Now that Paul Weller is an official ‘elder statesman’, as confirmed by his imminent Brit award for Outstanding Services To Popular Music, it’s easy to forget just the impact he, together with Bruce Foxton and Rick Buckler had on the music scene back in the late ’70s.
The Sex Pistols may have grabbed all the headlines, The Clash may have had the coolest image, but The Jam had the songs. They were a truly great singles band, a fact that Snap! underlines by gathering together all of the band’s singles (and some B-sides) and presenting them in chronological order.
This is the first time that the original version of Snap has been available on CD (a previous version, Compact Snap, was released missing several key tracks), and gives us an opportunity to assess just what was so vital about those early Weller songs. The chronological order shows exactly how The Jam developed – from the early punky sound of In The City to the more soulful sound of later tracks such as Precious and Beat Surrender.
The first disc covers the first two years of the band’s career, and contains some of the finest examples of guitar rock you’re ever likely to hear. In The City sounds as angry as hell, The Modern World sees Weller taking a swipe at music journalists (“I don’t give a damn about your review” as the rather more polite version included here puts it), while the cover of The Kinks‘ David Watts somehow manages to surpass the original.
Yet as the disc progresses, more depth becomes added – English Rose is a gorgeous ballad which Nick Drake would be proud of, while Mr Clean demonstrates just how well Foxton and Buckler played off Weller as the band became increasingly musically mature.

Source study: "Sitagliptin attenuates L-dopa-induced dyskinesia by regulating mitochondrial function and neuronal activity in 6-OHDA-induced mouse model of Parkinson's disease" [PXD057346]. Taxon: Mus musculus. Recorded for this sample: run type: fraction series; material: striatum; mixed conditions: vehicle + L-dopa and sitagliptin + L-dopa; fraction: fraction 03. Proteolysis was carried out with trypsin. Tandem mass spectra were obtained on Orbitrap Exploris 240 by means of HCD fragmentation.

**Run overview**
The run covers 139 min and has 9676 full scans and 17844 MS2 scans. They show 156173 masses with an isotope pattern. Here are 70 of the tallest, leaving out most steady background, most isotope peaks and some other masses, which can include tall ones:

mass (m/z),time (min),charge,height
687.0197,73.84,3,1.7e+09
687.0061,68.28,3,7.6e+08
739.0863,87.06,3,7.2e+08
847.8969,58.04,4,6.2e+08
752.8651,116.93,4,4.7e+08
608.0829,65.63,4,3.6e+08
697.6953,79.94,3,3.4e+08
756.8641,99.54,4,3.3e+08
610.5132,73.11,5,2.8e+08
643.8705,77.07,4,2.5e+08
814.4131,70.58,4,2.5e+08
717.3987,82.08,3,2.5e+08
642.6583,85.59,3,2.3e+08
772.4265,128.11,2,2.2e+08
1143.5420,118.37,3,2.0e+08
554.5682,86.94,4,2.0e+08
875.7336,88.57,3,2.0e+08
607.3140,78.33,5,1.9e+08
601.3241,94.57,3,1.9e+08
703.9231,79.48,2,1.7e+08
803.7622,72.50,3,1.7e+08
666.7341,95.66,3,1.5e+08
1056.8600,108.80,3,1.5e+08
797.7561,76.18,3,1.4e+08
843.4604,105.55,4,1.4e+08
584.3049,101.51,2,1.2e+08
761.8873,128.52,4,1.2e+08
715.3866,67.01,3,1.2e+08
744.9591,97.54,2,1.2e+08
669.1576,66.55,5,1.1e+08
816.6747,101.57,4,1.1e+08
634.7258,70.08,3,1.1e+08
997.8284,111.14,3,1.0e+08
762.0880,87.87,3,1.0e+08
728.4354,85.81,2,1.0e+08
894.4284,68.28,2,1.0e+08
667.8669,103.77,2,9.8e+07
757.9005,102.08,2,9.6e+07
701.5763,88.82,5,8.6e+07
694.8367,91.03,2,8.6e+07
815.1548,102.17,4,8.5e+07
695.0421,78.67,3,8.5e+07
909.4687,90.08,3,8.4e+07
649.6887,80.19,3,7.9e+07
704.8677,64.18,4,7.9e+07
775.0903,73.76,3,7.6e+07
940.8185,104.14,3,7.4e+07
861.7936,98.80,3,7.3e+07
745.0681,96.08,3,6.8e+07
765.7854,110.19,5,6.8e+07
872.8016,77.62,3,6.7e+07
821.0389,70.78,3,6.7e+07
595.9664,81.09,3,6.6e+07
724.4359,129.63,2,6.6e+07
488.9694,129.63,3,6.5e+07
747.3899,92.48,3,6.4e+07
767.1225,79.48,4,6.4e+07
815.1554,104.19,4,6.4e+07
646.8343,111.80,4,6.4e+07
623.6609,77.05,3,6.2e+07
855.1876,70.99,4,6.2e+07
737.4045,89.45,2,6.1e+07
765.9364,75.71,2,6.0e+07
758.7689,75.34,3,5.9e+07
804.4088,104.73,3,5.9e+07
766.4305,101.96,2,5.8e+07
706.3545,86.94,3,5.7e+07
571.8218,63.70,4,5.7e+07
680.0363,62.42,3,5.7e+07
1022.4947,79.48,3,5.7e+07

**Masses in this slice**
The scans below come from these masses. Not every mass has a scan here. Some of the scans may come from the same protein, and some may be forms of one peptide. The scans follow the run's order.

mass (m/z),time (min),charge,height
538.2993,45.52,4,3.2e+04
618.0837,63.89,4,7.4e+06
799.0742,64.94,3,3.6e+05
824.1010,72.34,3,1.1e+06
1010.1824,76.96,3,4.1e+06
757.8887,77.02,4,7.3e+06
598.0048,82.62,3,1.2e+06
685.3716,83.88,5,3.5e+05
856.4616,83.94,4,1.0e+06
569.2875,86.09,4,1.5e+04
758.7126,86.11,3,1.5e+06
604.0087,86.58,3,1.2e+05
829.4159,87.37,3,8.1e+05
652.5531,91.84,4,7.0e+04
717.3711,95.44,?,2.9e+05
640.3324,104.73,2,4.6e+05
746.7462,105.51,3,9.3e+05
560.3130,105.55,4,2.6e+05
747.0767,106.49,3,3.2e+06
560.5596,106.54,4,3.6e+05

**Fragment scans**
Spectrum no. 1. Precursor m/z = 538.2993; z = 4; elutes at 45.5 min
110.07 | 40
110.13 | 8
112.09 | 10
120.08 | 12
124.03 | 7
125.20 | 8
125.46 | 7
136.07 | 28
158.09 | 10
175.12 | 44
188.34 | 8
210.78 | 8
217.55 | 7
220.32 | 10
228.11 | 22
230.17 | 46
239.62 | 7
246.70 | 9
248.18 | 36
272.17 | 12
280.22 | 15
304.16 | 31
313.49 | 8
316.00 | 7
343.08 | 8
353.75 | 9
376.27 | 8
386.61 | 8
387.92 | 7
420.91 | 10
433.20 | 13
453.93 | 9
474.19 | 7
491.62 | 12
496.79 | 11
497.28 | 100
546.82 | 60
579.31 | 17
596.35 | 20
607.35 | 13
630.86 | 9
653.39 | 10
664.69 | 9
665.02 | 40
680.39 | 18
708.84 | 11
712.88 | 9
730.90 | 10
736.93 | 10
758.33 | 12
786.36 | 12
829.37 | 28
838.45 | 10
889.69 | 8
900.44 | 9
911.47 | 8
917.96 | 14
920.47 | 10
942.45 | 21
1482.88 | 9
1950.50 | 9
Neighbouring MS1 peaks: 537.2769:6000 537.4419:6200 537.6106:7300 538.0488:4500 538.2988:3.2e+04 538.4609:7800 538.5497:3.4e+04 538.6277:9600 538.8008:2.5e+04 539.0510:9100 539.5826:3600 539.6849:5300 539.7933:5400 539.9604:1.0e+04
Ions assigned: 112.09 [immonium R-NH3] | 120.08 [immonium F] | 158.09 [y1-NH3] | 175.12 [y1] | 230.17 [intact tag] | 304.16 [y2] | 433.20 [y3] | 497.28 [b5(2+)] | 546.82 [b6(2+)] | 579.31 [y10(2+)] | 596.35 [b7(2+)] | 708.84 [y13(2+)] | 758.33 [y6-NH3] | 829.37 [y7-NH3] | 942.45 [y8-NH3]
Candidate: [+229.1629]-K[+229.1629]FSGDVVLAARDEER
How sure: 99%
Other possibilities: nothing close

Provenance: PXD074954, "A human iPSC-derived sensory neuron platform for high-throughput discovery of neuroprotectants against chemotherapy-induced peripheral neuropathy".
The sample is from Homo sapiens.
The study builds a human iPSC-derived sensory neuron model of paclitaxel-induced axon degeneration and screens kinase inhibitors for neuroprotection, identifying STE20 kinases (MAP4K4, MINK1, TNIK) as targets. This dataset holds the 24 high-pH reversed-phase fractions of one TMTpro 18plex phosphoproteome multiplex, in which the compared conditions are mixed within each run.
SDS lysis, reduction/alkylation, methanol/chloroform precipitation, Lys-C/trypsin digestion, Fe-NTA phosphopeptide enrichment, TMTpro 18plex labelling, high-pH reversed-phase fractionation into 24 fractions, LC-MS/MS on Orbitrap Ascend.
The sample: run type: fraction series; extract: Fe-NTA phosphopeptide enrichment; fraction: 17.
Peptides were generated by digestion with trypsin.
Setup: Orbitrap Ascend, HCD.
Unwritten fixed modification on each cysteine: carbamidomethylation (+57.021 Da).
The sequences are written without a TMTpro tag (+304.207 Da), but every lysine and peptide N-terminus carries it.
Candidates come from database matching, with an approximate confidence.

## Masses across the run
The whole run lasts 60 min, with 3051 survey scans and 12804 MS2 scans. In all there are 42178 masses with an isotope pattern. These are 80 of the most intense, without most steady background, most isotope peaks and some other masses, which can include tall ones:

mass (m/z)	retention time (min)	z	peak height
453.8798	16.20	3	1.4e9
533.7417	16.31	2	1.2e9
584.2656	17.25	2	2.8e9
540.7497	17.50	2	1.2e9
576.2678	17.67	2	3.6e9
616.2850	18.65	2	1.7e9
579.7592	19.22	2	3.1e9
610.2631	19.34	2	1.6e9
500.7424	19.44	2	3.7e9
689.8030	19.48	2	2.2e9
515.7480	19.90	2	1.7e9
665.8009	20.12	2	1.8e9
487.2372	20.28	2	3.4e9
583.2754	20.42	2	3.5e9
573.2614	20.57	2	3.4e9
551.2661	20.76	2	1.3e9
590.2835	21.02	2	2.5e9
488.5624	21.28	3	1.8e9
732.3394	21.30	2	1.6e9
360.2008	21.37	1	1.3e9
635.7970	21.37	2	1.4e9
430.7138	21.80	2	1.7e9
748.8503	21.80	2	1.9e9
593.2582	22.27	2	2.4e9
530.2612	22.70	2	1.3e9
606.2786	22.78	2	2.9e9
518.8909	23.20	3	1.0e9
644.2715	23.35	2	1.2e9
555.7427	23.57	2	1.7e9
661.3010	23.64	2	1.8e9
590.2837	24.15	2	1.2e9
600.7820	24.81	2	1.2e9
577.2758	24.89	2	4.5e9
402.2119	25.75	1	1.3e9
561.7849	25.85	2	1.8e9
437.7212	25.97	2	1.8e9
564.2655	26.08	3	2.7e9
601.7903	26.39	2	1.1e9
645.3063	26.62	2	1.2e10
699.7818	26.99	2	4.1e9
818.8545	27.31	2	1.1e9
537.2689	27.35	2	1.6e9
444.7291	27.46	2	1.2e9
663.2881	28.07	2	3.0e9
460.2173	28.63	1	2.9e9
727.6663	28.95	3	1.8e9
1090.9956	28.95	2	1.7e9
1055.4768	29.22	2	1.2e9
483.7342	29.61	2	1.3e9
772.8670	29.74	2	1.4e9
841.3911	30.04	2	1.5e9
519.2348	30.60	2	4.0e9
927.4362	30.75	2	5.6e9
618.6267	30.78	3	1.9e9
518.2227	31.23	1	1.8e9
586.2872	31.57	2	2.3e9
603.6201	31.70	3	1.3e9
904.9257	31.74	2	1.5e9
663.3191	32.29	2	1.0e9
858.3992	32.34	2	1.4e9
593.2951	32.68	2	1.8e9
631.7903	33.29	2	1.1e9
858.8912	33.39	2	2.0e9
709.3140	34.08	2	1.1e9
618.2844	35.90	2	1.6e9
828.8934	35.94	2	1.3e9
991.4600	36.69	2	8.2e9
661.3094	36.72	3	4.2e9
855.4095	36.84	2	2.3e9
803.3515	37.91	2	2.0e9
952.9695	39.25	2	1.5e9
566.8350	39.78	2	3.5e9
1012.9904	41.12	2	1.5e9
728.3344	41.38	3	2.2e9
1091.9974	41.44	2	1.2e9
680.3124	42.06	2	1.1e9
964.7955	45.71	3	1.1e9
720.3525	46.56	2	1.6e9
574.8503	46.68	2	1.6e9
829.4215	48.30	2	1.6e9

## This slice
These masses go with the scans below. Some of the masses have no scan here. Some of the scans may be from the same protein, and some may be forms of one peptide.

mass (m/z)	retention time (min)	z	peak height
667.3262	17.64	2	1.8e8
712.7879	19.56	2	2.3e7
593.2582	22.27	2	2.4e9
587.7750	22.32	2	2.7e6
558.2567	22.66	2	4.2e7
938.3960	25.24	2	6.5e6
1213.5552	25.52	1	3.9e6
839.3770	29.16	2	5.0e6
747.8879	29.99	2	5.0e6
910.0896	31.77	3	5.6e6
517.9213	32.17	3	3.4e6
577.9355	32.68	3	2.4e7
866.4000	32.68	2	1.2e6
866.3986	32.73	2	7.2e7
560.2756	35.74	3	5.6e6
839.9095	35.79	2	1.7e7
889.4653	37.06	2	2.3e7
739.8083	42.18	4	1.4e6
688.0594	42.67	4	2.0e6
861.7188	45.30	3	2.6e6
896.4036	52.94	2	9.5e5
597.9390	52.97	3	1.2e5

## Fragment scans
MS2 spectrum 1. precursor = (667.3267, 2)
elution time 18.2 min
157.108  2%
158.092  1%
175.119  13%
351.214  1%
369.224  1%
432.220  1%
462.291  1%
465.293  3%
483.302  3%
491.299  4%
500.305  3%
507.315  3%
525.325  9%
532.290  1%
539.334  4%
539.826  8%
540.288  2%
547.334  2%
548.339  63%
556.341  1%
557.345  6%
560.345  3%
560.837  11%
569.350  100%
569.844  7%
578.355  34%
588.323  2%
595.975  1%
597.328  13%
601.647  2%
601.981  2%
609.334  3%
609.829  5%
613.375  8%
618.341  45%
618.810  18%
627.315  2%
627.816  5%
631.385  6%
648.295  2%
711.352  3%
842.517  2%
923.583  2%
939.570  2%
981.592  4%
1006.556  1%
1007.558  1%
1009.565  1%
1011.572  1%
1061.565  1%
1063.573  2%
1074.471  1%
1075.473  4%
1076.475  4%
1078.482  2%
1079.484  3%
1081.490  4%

The highlight of the first disc has to be Down In The Tube Station At Midnight, which confirmed Weller as one of the great lyricists of his generation. A breathtakingly articulate tale of a beating by skinheads, Weller effortlessly worked lines like “they smelt of pubs, and Wormword Scrubs, and too many right wing meetings” into one of the great melodies of the decade.
The second disc continues at a similar quality and also demonstrates Weller’s growing political awareness. Eton Rifles, Weller’s take on class warfare, still sounds as exhilarating as ever, and Going Underground remains one of the greatest songs ever written. The opening chords still have the power to make the hair on the back of your neck stand up, while Weller’s lyrical gifts reached a whole new level: “You choose your leaders and place your trust/As their lies wash you down and their promises rust, you’ll see kidney machines replaced by rockets and guns”. It could have been written yesterday.
There’s several other genuine classics here, such as the wonderful That’s Entertainment, the blistering Funeral Pyre and Town Called Malice. The latter had the balls to steal the introduction wholesale from You Can’t Hurry Love, and demonstrated Weller’s growing obsession with soul music, an interest he was to continue to develop once The Jam had split. Needless to say, it’s also lyrically brilliant: a bleak picture of Thatcher’s Britain which effortlessly tosses in lines such as “a hundred lonely housewives clutching milk bottles to their hearts”.
Although the third disc here, a four-track live recording at Wembley, is pretty superfluous, this is no way detracts from the quality of the music here. Without The Jam, there’d be no Oasis, no Libertines and certainly no Arctic Monkeys. They are one of the most important British bands who ever existed, and everybody who even has the slightest interest in music should own this record.